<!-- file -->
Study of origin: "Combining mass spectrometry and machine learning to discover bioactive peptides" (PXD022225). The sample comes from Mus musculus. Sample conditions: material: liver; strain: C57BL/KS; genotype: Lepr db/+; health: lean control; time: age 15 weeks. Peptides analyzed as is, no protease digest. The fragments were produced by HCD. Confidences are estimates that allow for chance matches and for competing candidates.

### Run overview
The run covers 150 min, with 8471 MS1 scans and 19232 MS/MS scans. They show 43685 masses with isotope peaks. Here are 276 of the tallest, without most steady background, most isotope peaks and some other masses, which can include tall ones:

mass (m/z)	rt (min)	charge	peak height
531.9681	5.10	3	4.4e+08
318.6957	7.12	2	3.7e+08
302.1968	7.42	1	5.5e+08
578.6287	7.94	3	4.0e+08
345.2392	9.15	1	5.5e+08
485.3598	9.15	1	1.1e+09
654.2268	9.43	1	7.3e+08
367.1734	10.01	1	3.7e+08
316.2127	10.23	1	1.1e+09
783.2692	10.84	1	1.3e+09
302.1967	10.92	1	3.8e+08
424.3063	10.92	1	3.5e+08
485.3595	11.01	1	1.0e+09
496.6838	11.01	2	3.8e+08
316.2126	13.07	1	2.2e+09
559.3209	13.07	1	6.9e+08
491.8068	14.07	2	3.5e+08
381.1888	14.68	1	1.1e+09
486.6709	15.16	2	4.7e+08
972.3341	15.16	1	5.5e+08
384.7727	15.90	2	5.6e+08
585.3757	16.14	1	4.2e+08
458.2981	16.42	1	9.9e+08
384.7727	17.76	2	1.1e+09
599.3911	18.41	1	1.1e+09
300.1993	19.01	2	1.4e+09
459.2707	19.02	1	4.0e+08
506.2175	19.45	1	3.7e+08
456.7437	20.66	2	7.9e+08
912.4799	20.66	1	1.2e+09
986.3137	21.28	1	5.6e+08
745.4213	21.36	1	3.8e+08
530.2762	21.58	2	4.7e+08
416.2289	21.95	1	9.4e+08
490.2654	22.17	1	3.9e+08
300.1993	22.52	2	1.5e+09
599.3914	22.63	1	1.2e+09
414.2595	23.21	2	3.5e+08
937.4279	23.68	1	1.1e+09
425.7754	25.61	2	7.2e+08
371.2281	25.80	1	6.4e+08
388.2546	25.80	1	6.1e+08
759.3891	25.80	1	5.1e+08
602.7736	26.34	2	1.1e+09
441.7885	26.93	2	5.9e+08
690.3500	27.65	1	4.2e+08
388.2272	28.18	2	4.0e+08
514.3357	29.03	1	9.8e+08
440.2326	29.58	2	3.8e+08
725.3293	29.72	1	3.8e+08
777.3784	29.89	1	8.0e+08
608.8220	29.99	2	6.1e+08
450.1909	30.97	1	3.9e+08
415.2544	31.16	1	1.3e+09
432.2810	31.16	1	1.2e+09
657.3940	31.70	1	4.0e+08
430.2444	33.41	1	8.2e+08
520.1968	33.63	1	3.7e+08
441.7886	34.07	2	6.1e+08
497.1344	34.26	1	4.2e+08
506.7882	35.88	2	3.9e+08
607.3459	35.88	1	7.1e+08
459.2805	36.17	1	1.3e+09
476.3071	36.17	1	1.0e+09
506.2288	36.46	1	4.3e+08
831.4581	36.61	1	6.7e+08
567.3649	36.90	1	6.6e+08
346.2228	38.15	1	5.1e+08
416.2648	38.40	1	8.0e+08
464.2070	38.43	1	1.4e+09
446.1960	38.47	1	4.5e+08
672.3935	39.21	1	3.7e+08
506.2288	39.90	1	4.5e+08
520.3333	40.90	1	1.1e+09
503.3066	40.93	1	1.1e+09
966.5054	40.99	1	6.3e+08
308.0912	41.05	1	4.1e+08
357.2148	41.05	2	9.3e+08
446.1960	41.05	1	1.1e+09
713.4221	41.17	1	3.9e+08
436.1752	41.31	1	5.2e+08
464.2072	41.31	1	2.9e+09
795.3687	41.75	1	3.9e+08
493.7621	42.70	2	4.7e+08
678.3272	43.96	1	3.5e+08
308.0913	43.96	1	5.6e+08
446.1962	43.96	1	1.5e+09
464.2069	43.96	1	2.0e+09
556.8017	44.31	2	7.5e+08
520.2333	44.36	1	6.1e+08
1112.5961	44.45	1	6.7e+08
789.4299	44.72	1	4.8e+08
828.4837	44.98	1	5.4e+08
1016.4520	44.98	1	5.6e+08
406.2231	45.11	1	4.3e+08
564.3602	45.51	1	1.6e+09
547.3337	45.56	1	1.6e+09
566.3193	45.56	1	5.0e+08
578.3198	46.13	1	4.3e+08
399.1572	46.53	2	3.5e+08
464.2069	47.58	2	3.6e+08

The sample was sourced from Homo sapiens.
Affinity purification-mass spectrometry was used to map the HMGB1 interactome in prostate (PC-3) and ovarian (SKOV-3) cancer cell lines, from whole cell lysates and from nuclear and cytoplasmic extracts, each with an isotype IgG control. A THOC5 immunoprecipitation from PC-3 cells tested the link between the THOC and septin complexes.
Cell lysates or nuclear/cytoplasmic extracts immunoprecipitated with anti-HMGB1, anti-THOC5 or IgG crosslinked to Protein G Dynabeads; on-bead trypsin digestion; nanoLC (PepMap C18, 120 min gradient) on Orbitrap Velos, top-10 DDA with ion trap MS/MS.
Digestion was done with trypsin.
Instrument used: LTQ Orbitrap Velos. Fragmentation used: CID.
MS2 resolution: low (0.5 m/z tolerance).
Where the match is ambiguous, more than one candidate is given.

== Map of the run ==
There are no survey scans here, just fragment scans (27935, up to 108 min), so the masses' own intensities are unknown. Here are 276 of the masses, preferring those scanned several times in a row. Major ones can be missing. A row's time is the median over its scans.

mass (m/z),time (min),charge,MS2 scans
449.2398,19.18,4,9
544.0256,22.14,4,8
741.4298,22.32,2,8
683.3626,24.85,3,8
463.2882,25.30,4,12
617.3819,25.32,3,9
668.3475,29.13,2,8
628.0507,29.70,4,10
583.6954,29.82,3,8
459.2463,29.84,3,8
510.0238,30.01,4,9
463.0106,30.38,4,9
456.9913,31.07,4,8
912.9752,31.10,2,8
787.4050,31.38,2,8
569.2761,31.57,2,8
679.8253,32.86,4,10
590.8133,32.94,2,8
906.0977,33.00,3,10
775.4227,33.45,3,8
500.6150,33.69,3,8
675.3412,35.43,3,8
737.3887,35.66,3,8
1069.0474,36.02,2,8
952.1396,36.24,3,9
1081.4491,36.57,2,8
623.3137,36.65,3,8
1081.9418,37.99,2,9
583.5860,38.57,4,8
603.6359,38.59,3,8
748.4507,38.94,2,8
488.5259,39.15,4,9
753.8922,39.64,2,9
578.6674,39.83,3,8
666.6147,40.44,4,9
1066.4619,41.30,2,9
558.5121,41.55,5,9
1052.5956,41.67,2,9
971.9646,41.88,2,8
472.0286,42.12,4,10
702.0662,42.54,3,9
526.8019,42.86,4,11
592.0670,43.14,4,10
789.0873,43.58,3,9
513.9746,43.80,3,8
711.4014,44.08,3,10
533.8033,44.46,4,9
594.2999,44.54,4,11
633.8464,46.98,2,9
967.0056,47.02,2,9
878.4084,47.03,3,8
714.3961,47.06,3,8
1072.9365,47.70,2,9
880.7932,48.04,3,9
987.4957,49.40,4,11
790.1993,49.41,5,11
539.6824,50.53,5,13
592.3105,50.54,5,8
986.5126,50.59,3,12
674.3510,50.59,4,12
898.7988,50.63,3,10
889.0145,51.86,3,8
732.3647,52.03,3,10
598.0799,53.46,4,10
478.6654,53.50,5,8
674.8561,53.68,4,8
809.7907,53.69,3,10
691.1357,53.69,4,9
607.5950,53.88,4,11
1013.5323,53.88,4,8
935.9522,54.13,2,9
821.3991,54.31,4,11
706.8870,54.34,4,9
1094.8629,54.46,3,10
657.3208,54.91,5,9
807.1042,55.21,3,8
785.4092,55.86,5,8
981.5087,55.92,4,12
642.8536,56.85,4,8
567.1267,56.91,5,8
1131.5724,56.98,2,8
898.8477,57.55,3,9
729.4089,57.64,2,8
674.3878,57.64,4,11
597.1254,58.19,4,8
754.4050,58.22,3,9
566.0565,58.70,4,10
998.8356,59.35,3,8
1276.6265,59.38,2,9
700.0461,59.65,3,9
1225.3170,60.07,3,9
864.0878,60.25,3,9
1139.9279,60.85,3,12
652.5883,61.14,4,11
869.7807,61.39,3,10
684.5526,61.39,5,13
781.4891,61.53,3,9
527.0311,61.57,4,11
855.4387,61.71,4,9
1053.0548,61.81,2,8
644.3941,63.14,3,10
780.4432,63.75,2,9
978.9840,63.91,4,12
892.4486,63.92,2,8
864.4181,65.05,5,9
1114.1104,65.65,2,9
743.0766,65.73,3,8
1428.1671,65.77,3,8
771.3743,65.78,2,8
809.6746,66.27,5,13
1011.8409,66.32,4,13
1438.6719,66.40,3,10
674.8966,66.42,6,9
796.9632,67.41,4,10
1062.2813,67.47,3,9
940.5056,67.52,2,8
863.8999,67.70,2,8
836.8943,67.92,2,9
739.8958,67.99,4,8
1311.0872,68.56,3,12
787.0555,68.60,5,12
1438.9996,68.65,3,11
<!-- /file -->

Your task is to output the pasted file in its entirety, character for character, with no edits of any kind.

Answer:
Study of origin: "Combining mass spectrometry and machine learning to discover bioactive peptides" (PXD022225). The sample comes from Mus musculus. Sample conditions: material: liver; strain: C57BL/KS; genotype: Lepr db/+; health: lean control; time: age 15 weeks. Peptides analyzed as is, no protease digest. The fragments were produced by HCD. Confidences are estimates that allow for chance matches and for competing candidates.

### Run overview
The run covers 150 min, with 8471 MS1 scans and 19232 MS/MS scans. They show 43685 masses with isotope peaks. Here are 276 of the tallest, without most steady background, most isotope peaks and some other masses, which can include tall ones:

mass (m/z)	rt (min)	charge	peak height
531.9681	5.10	3	4.4e+08
318.6957	7.12	2	3.7e+08
302.1968	7.42	1	5.5e+08
578.6287	7.94	3	4.0e+08
345.2392	9.15	1	5.5e+08
485.3598	9.15	1	1.1e+09
654.2268	9.43	1	7.3e+08
367.1734	10.01	1	3.7e+08
316.2127	10.23	1	1.1e+09
783.2692	10.84	1	1.3e+09
302.1967	10.92	1	3.8e+08
424.3063	10.92	1	3.5e+08
485.3595	11.01	1	1.0e+09
496.6838	11.01	2	3.8e+08
316.2126	13.07	1	2.2e+09
559.3209	13.07	1	6.9e+08
491.8068	14.07	2	3.5e+08
381.1888	14.68	1	1.1e+09
486.6709	15.16	2	4.7e+08
972.3341	15.16	1	5.5e+08
384.7727	15.90	2	5.6e+08
585.3757	16.14	1	4.2e+08
458.2981	16.42	1	9.9e+08
384.7727	17.76	2	1.1e+09
599.3911	18.41	1	1.1e+09
300.1993	19.01	2	1.4e+09
459.2707	19.02	1	4.0e+08
506.2175	19.45	1	3.7e+08
456.7437	20.66	2	7.9e+08
912.4799	20.66	1	1.2e+09
986.3137	21.28	1	5.6e+08
745.4213	21.36	1	3.8e+08
530.2762	21.58	2	4.7e+08
416.2289	21.95	1	9.4e+08
490.2654	22.17	1	3.9e+08
300.1993	22.52	2	1.5e+09
599.3914	22.63	1	1.2e+09
414.2595	23.21	2	3.5e+08
937.4279	23.68	1	1.1e+09
425.7754	25.61	2	7.2e+08
371.2281	25.80	1	6.4e+08
388.2546	25.80	1	6.1e+08
759.3891	25.80	1	5.1e+08
602.7736	26.34	2	1.1e+09
441.7885	26.93	2	5.9e+08
690.3500	27.65	1	4.2e+08
388.2272	28.18	2	4.0e+08
514.3357	29.03	1	9.8e+08
440.2326	29.58	2	3.8e+08
725.3293	29.72	1	3.8e+08
777.3784	29.89	1	8.0e+08
608.8220	29.99	2	6.1e+08
450.1909	30.97	1	3.9e+08
415.2544	31.16	1	1.3e+09
432.2810	31.16	1	1.2e+09
657.3940	31.70	1	4.0e+08
430.2444	33.41	1	8.2e+08
520.1968	33.63	1	3.7e+08
441.7886	34.07	2	6.1e+08
497.1344	34.26	1	4.2e+08
506.7882	35.88	2	3.9e+08
607.3459	35.88	1	7.1e+08
459.2805	36.17	1	1.3e+09
476.3071	36.17	1	1.0e+09
506.2288	36.46	1	4.3e+08
831.4581	36.61	1	6.7e+08
567.3649	36.90	1	6.6e+08
346.2228	38.15	1	5.1e+08
416.2648	38.40	1	8.0e+08
464.2070	38.43	1	1.4e+09
446.1960	38.47	1	4.5e+08
672.3935	39.21	1	3.7e+08
506.2288	39.90	1	4.5e+08
520.3333	40.90	1	1.1e+09
503.3066	40.93	1	1.1e+09
966.5054	40.99	1	6.3e+08
308.0912	41.05	1	4.1e+08
357.2148	41.05	2	9.3e+08
446.1960	41.05	1	1.1e+09
713.4221	41.17	1	3.9e+08
436.1752	41.31	1	5.2e+08
464.2072	41.31	1	2.9e+09
795.3687	41.75	1	3.9e+08
493.7621	42.70	2	4.7e+08
678.3272	43.96	1	3.5e+08
308.0913	43.96	1	5.6e+08
446.1962	43.96	1	1.5e+09
464.2069	43.96	1	2.0e+09
556.8017	44.31	2	7.5e+08
520.2333	44.36	1	6.1e+08
1112.5961	44.45	1	6.7e+08
789.4299	44.72	1	4.8e+08
828.4837	44.98	1	5.4e+08
1016.4520	44.98	1	5.6e+08
406.2231	45.11	1	4.3e+08
564.3602	45.51	1	1.6e+09
547.3337	45.56	1	1.6e+09
566.3193	45.56	1	5.0e+08
578.3198	46.13	1	4.3e+08
399.1572	46.53	2	3.5e+08
464.2069	47.58	2	3.6e+08

The sample was sourced from Homo sapiens.
Affinity purification-mass spectrometry was used to map the HMGB1 interactome in prostate (PC-3) and ovarian (SKOV-3) cancer cell lines, from whole cell lysates and from nuclear and cytoplasmic extracts, each with an isotype IgG control. A THOC5 immunoprecipitation from PC-3 cells tested the link between the THOC and septin complexes.
Cell lysates or nuclear/cytoplasmic extracts immunoprecipitated with anti-HMGB1, anti-THOC5 or IgG crosslinked to Protein G Dynabeads; on-bead trypsin digestion; nanoLC (PepMap C18, 120 min gradient) on Orbitrap Velos, top-10 DDA with ion trap MS/MS.
Digestion was done with trypsin.
Instrument used: LTQ Orbitrap Velos. Fragmentation used: CID.
MS2 resolution: low (0.5 m/z tolerance).
Where the match is ambiguous, more than one candidate is given.

== Map of the run ==
There are no survey scans here, just fragment scans (27935, up to 108 min), so the masses' own intensities are unknown. Here are 276 of the masses, preferring those scanned several times in a row. Major ones can be missing. A row's time is the median over its scans.

mass (m/z),time (min),charge,MS2 scans
449.2398,19.18,4,9
544.0256,22.14,4,8
741.4298,22.32,2,8
683.3626,24.85,3,8
463.2882,25.30,4,12
617.3819,25.32,3,9
668.3475,29.13,2,8
628.0507,29.70,4,10
583.6954,29.82,3,8
459.2463,29.84,3,8
510.0238,30.01,4,9
463.0106,30.38,4,9
456.9913,31.07,4,8
912.9752,31.10,2,8
787.4050,31.38,2,8
569.2761,31.57,2,8
679.8253,32.86,4,10
590.8133,32.94,2,8
906.0977,33.00,3,10
775.4227,33.45,3,8
500.6150,33.69,3,8
675.3412,35.43,3,8
737.3887,35.66,3,8
1069.0474,36.02,2,8
952.1396,36.24,3,9
1081.4491,36.57,2,8
623.3137,36.65,3,8
1081.9418,37.99,2,9
583.5860,38.57,4,8
603.6359,38.59,3,8
748.4507,38.94,2,8
488.5259,39.15,4,9
753.8922,39.64,2,9
578.6674,39.83,3,8
666.6147,40.44,4,9
1066.4619,41.30,2,9
558.5121,41.55,5,9
1052.5956,41.67,2,9
971.9646,41.88,2,8
472.0286,42.12,4,10
702.0662,42.54,3,9
526.8019,42.86,4,11
592.0670,43.14,4,10
789.0873,43.58,3,9
513.9746,43.80,3,8
711.4014,44.08,3,10
533.8033,44.46,4,9
594.2999,44.54,4,11
633.8464,46.98,2,9
967.0056,47.02,2,9
878.4084,47.03,3,8
714.3961,47.06,3,8
1072.9365,47.70,2,9
880.7932,48.04,3,9
987.4957,49.40,4,11
790.1993,49.41,5,11
539.6824,50.53,5,13
592.3105,50.54,5,8
986.5126,50.59,3,12
674.3510,50.59,4,12
898.7988,50.63,3,10
889.0145,51.86,3,8
732.3647,52.03,3,10
598.0799,53.46,4,10
478.6654,53.50,5,8
674.8561,53.68,4,8
809.7907,53.69,3,10
691.1357,53.69,4,9
607.5950,53.88,4,11
1013.5323,53.88,4,8
935.9522,54.13,2,9
821.3991,54.31,4,11
706.8870,54.34,4,9
1094.8629,54.46,3,10
657.3208,54.91,5,9
807.1042,55.21,3,8
785.4092,55.86,5,8
981.5087,55.92,4,12
642.8536,56.85,4,8
567.1267,56.91,5,8
1131.5724,56.98,2,8
898.8477,57.55,3,9
729.4089,57.64,2,8
674.3878,57.64,4,11
597.1254,58.19,4,8
754.4050,58.22,3,9
566.0565,58.70,4,10
998.8356,59.35,3,8
1276.6265,59.38,2,9
700.0461,59.65,3,9
1225.3170,60.07,3,9
864.0878,60.25,3,9
1139.9279,60.85,3,12
652.5883,61.14,4,11
869.7807,61.39,3,10
684.5526,61.39,5,13
781.4891,61.53,3,9
527.0311,61.57,4,11
855.4387,61.71,4,9
1053.0548,61.81,2,8
644.3941,63.14,3,10
780.4432,63.75,2,9
978.9840,63.91,4,12
892.4486,63.92,2,8
864.4181,65.05,5,9
1114.1104,65.65,2,9
743.0766,65.73,3,8
1428.1671,65.77,3,8
771.3743,65.78,2,8
809.6746,66.27,5,13
1011.8409,66.32,4,13
1438.6719,66.40,3,10
674.8966,66.42,6,9
796.9632,67.41,4,10
1062.2813,67.47,3,9
940.5056,67.52,2,8
863.8999,67.70,2,8
836.8943,67.92,2,9
739.8958,67.99,4,8
1311.0872,68.56,3,12
787.0555,68.60,5,12
1438.9996,68.65,3,11